Day Trips We Love: Tonto Natural Bridge


Tonto Natural BridgeWant to explore the largest natural travertine bridge in the world? Obviously. 

Lucky for you, it’s only about 90 minutes away, just north of Payson! 

This amazing “blink and you miss it” spot is a must-do with kids of all ages and abilities.  Read on to see why it’s one of our family favorites!



What the heck is a travertine bridge?

Glad you asked!  Without getting into too much of the science stuff (which isn’t my jam, if I’m being honest), a travertine bridge is a natural stone bridge across an empty cavern below.

There’s literally a cave under what looks to the naked eye like a park. 

It’s pretty wild, actually.  Even cooler is that you can not only walk down to the cave and explore around it, including getting a little spray from the waterfall that helped carve it out, you can climb THROUGH the cave and come out the other side. 

Before you go, read about the science behind the bridge!

The Park

The Tonto Natural Bridge State Park is located between Payson and Pine up the 87 highway.  The Park itself offers picnic and group gathering opportunities, but the real star of the show is the trail network that takes you around to various viewpoints of the bridge. 

The trails are not very long but several of them include steep climbing (sometimes even over boulders).  The Gowan Trail down to the creek bed under the cave and the Waterfall Trail that leads to a small natural waterfall on the other side of the park are big family favorites. 

Both of these trails are 100% doable with kids, even if you have to pack the littles in a carrier or hiking backpack. 

Bigger kids might enjoy the Pine Creek Trail which takes you through the cave and into some minor boulder-climbing. 

With our age gap siblings, we divided and conquered: the four of us went down the Gowan Trail then Dad and 8-Year-Old went through the cave and took the Pine Creek Trail in reverse while Mom and 3-Year-Old backtracked along Gowan. 

The fun part is making the experience work for you!

Important Info

Here’s the part where I give you some super helpful info to make your day more fun and less likely to include kid-meltdowns.  In no particular order……..

  • Wear real shoes. This means hiking boots or, at the very least, sturdy athletic shoes.  This applies to the whole family, too!  This isn’t the time for cute shoes or sandals of any kind.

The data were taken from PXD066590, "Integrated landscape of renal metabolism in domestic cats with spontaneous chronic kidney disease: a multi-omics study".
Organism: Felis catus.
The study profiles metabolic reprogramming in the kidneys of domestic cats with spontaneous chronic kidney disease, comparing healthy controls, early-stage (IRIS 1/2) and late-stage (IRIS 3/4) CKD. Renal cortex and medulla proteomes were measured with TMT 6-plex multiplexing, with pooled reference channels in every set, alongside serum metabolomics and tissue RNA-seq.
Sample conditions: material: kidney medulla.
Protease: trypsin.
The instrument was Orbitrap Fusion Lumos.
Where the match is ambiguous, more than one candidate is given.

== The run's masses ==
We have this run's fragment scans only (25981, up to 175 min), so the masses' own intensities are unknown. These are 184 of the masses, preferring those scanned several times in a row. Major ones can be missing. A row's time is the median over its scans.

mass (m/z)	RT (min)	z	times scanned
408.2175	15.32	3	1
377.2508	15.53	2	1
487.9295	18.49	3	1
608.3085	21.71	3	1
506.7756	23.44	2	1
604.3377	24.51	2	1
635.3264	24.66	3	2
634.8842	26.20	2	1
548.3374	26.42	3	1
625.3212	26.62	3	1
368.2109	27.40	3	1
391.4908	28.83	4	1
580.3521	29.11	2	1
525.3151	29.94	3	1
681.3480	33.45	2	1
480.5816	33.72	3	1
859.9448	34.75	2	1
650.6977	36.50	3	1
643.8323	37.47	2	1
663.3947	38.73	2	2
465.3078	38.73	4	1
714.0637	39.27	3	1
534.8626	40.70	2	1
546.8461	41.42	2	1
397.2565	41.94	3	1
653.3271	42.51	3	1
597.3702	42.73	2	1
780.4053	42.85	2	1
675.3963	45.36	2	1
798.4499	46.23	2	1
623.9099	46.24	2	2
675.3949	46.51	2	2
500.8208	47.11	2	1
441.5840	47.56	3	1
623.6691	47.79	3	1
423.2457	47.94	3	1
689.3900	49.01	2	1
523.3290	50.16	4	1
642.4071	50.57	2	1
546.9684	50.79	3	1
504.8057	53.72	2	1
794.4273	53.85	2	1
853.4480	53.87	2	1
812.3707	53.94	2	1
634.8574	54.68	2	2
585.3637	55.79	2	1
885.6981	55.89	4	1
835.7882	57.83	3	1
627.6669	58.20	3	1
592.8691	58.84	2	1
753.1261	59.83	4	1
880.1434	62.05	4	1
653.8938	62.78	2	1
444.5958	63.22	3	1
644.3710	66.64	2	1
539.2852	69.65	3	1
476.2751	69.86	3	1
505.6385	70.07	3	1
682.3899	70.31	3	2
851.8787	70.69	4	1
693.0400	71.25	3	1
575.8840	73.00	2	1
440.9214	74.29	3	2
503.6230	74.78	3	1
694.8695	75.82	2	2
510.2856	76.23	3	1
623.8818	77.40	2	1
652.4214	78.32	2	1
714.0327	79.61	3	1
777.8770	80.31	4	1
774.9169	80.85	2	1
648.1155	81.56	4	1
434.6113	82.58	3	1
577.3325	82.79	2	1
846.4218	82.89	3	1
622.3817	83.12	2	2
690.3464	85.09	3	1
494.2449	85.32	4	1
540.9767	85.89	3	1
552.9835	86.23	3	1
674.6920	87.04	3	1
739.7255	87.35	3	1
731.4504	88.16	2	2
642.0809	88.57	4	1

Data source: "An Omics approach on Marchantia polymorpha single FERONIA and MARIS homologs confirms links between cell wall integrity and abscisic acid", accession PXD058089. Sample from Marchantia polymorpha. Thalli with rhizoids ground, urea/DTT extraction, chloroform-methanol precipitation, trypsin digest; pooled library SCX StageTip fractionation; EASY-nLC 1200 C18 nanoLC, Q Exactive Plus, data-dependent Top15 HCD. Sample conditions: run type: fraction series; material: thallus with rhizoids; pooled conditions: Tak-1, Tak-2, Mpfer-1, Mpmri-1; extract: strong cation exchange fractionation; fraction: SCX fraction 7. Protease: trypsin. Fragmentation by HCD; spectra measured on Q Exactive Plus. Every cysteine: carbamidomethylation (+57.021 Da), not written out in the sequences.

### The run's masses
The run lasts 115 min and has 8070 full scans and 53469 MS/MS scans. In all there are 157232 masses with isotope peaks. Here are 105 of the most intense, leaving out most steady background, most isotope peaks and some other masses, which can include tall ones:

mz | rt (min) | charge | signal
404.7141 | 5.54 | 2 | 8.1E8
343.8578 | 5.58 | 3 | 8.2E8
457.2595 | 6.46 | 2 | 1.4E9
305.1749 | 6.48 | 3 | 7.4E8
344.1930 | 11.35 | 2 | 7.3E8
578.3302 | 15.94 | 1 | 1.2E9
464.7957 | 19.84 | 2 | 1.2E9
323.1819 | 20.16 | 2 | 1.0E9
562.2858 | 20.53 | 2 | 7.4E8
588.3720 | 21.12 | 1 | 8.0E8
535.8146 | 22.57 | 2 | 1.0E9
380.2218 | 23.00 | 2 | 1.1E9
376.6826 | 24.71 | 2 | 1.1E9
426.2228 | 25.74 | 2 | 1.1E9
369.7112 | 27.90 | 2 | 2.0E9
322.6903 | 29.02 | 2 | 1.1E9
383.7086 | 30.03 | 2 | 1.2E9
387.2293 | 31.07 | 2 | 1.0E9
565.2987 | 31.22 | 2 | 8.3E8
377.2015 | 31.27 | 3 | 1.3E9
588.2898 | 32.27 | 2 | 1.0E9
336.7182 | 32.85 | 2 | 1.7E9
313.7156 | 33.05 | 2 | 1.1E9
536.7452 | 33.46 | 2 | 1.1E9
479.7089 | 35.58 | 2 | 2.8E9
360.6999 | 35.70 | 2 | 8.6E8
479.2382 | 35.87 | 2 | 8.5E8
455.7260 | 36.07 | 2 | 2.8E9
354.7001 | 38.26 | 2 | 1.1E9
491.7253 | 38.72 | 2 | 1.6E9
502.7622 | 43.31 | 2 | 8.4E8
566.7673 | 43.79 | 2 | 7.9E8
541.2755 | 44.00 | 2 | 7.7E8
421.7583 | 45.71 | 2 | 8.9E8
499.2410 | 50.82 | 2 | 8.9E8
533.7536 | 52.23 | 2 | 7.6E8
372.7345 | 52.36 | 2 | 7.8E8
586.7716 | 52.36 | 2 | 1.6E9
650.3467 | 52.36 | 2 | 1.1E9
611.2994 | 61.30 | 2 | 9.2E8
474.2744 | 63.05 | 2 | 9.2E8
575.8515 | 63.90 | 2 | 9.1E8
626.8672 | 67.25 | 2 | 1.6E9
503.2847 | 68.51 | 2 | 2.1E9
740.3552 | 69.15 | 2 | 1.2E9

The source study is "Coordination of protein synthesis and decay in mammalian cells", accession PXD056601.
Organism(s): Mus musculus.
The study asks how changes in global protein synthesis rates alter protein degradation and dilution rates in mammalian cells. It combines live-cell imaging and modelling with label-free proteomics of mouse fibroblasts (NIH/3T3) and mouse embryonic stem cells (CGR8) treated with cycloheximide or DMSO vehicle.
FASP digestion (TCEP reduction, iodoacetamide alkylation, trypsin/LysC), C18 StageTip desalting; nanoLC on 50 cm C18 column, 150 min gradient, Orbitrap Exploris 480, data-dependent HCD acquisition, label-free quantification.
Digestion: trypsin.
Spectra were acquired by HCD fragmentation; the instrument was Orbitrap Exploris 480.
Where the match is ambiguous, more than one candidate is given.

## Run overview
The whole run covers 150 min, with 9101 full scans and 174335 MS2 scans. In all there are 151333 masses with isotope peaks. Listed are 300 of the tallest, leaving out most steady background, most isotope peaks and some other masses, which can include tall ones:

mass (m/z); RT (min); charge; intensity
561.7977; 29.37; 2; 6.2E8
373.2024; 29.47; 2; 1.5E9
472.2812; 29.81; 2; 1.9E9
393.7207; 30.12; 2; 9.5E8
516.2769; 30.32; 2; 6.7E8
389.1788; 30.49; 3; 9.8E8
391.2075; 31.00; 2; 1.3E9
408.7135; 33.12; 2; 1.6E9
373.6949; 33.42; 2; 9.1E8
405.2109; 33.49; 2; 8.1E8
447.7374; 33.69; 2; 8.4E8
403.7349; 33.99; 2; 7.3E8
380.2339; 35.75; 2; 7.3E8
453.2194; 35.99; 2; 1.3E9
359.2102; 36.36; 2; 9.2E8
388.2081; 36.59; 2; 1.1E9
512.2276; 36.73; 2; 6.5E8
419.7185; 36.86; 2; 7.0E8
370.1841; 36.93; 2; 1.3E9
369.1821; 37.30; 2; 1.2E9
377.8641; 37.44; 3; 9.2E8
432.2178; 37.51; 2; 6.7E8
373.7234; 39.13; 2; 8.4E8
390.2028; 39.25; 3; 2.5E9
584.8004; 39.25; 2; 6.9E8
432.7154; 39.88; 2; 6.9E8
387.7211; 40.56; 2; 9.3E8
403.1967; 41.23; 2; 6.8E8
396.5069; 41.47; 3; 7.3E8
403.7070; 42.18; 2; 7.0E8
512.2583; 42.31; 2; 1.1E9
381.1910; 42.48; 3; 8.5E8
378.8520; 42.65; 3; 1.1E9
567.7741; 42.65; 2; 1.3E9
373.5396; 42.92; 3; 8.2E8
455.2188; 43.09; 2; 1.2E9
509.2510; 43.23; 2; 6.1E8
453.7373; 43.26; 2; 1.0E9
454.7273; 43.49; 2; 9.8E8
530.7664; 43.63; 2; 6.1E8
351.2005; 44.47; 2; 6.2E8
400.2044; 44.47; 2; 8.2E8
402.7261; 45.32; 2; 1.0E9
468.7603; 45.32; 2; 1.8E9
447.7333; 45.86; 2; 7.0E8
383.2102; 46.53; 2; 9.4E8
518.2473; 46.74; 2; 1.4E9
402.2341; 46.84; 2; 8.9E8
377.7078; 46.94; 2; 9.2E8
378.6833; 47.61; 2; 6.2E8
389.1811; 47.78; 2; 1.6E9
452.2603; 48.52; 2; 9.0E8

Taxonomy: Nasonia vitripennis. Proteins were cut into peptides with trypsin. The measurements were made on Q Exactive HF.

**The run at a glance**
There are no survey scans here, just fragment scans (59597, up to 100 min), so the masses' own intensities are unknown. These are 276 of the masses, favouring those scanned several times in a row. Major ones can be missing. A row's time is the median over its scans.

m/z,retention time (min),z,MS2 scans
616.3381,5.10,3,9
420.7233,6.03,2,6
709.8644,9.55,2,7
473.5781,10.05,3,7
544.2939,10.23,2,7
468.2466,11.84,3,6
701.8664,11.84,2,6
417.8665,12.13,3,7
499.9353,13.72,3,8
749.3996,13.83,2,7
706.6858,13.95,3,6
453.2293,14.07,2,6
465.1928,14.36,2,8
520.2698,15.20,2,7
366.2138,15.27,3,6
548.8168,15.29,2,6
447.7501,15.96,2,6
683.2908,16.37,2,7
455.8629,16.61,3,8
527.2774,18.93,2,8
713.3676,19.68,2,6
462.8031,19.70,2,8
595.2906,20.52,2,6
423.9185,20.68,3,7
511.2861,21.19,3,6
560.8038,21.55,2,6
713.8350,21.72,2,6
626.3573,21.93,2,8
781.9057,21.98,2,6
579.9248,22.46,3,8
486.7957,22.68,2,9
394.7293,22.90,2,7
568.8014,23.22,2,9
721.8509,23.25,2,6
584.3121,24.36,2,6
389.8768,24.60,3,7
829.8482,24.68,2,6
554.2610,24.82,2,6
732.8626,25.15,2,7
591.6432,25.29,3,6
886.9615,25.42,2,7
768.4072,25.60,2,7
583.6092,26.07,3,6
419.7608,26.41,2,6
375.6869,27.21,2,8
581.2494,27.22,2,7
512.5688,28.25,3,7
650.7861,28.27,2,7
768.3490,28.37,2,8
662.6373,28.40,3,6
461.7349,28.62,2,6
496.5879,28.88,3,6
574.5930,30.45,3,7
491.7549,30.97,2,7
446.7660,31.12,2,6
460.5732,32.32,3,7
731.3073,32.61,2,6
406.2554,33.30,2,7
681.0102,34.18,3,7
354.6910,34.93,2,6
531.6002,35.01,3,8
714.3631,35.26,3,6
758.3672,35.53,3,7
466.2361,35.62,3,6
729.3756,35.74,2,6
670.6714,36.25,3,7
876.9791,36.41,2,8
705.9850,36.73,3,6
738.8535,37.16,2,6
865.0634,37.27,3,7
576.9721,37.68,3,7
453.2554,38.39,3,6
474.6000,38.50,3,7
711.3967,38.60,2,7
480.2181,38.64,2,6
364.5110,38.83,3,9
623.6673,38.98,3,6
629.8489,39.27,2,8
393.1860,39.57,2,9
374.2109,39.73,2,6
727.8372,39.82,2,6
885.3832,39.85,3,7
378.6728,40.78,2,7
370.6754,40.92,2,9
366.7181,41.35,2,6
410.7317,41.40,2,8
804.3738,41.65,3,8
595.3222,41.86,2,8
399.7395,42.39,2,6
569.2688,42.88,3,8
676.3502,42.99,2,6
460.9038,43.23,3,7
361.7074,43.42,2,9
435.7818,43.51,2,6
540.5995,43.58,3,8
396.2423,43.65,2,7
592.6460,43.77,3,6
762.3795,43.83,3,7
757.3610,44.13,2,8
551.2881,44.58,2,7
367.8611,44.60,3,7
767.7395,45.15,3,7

• Plan for weather. It’s a good 20ish degrees cooler at the park than in the Valley.  The Park’s website has a real time local weather tracker to help you plan.  Layers are helpful – you’ll warm up as you hike so don’t underestimate how warm a breezy 60 degrees can feel with some exertion. 
  • BRING WATER!!! Even if it doesn’t feel like it’ll be “hot,” you will warm up and you will get thirsty.
  • Bring a picnic lunch. The Park is in between Pine and Payson without quick access to either- it’s a good 15 minutes just to get out of park from the parking lot!  You’re going to have hungry kids no matter how well you’ve prepped snacks.  Having a picnic lunch satisfies those hunger pains quickly and keeps you on site to enjoy nature a little longer.  It’s very easy to do a “big hike” down to the cave, have lunch, then hike around the smaller trails or even take a peek at the very cute gift shop!
  • Be kind to the rangers. When we went in mid-March, there were anywhere from 400 to 1,000 visitors to the park on each weekend day (that sounds like, but doesn’t feel like a big number when you’re there, so don’t be scared of “crowds” – Sunday is a slower day if you want to really avoid a ton of people).  There were only three rangers on duty.  Yep, that’s one ranger to about 130 to maybe 330 visitors each!  Make their lives a little easier by packing your own trash on the trails back up to the top, asking for help if you think you’ll need it at the gift shop/ranger station and grabbing a map, and being wise about having things like water and basic first aid with you.
  • Leave the pups at home. I love taking my dogs on adventures, but they are not allowed on the trails at the Park which limits you and them to the “up top” area.
  • Let’s chat bathrooms for a second. The public restrooms are actually way decent so don’t stress out there. HOWEVER, there are no baby changing stations so you’ll want to plan to change diapers either at your car or down on a blanket on the lawns.
  • Enjoy Pine or Payson at the end of your day. Both towns have some fun little shops and even a couple restaurants to check out.  We ended our day with a stop to the fudge shop in Payson – everyone got some gelato and we took home some amazing homemade fudge!!

Tonto Natural Bridge State Park is one of our family favorites for a quick one-day getaway that everyone can enjoy.  After you go, let us know what you love about it and what made your visit special!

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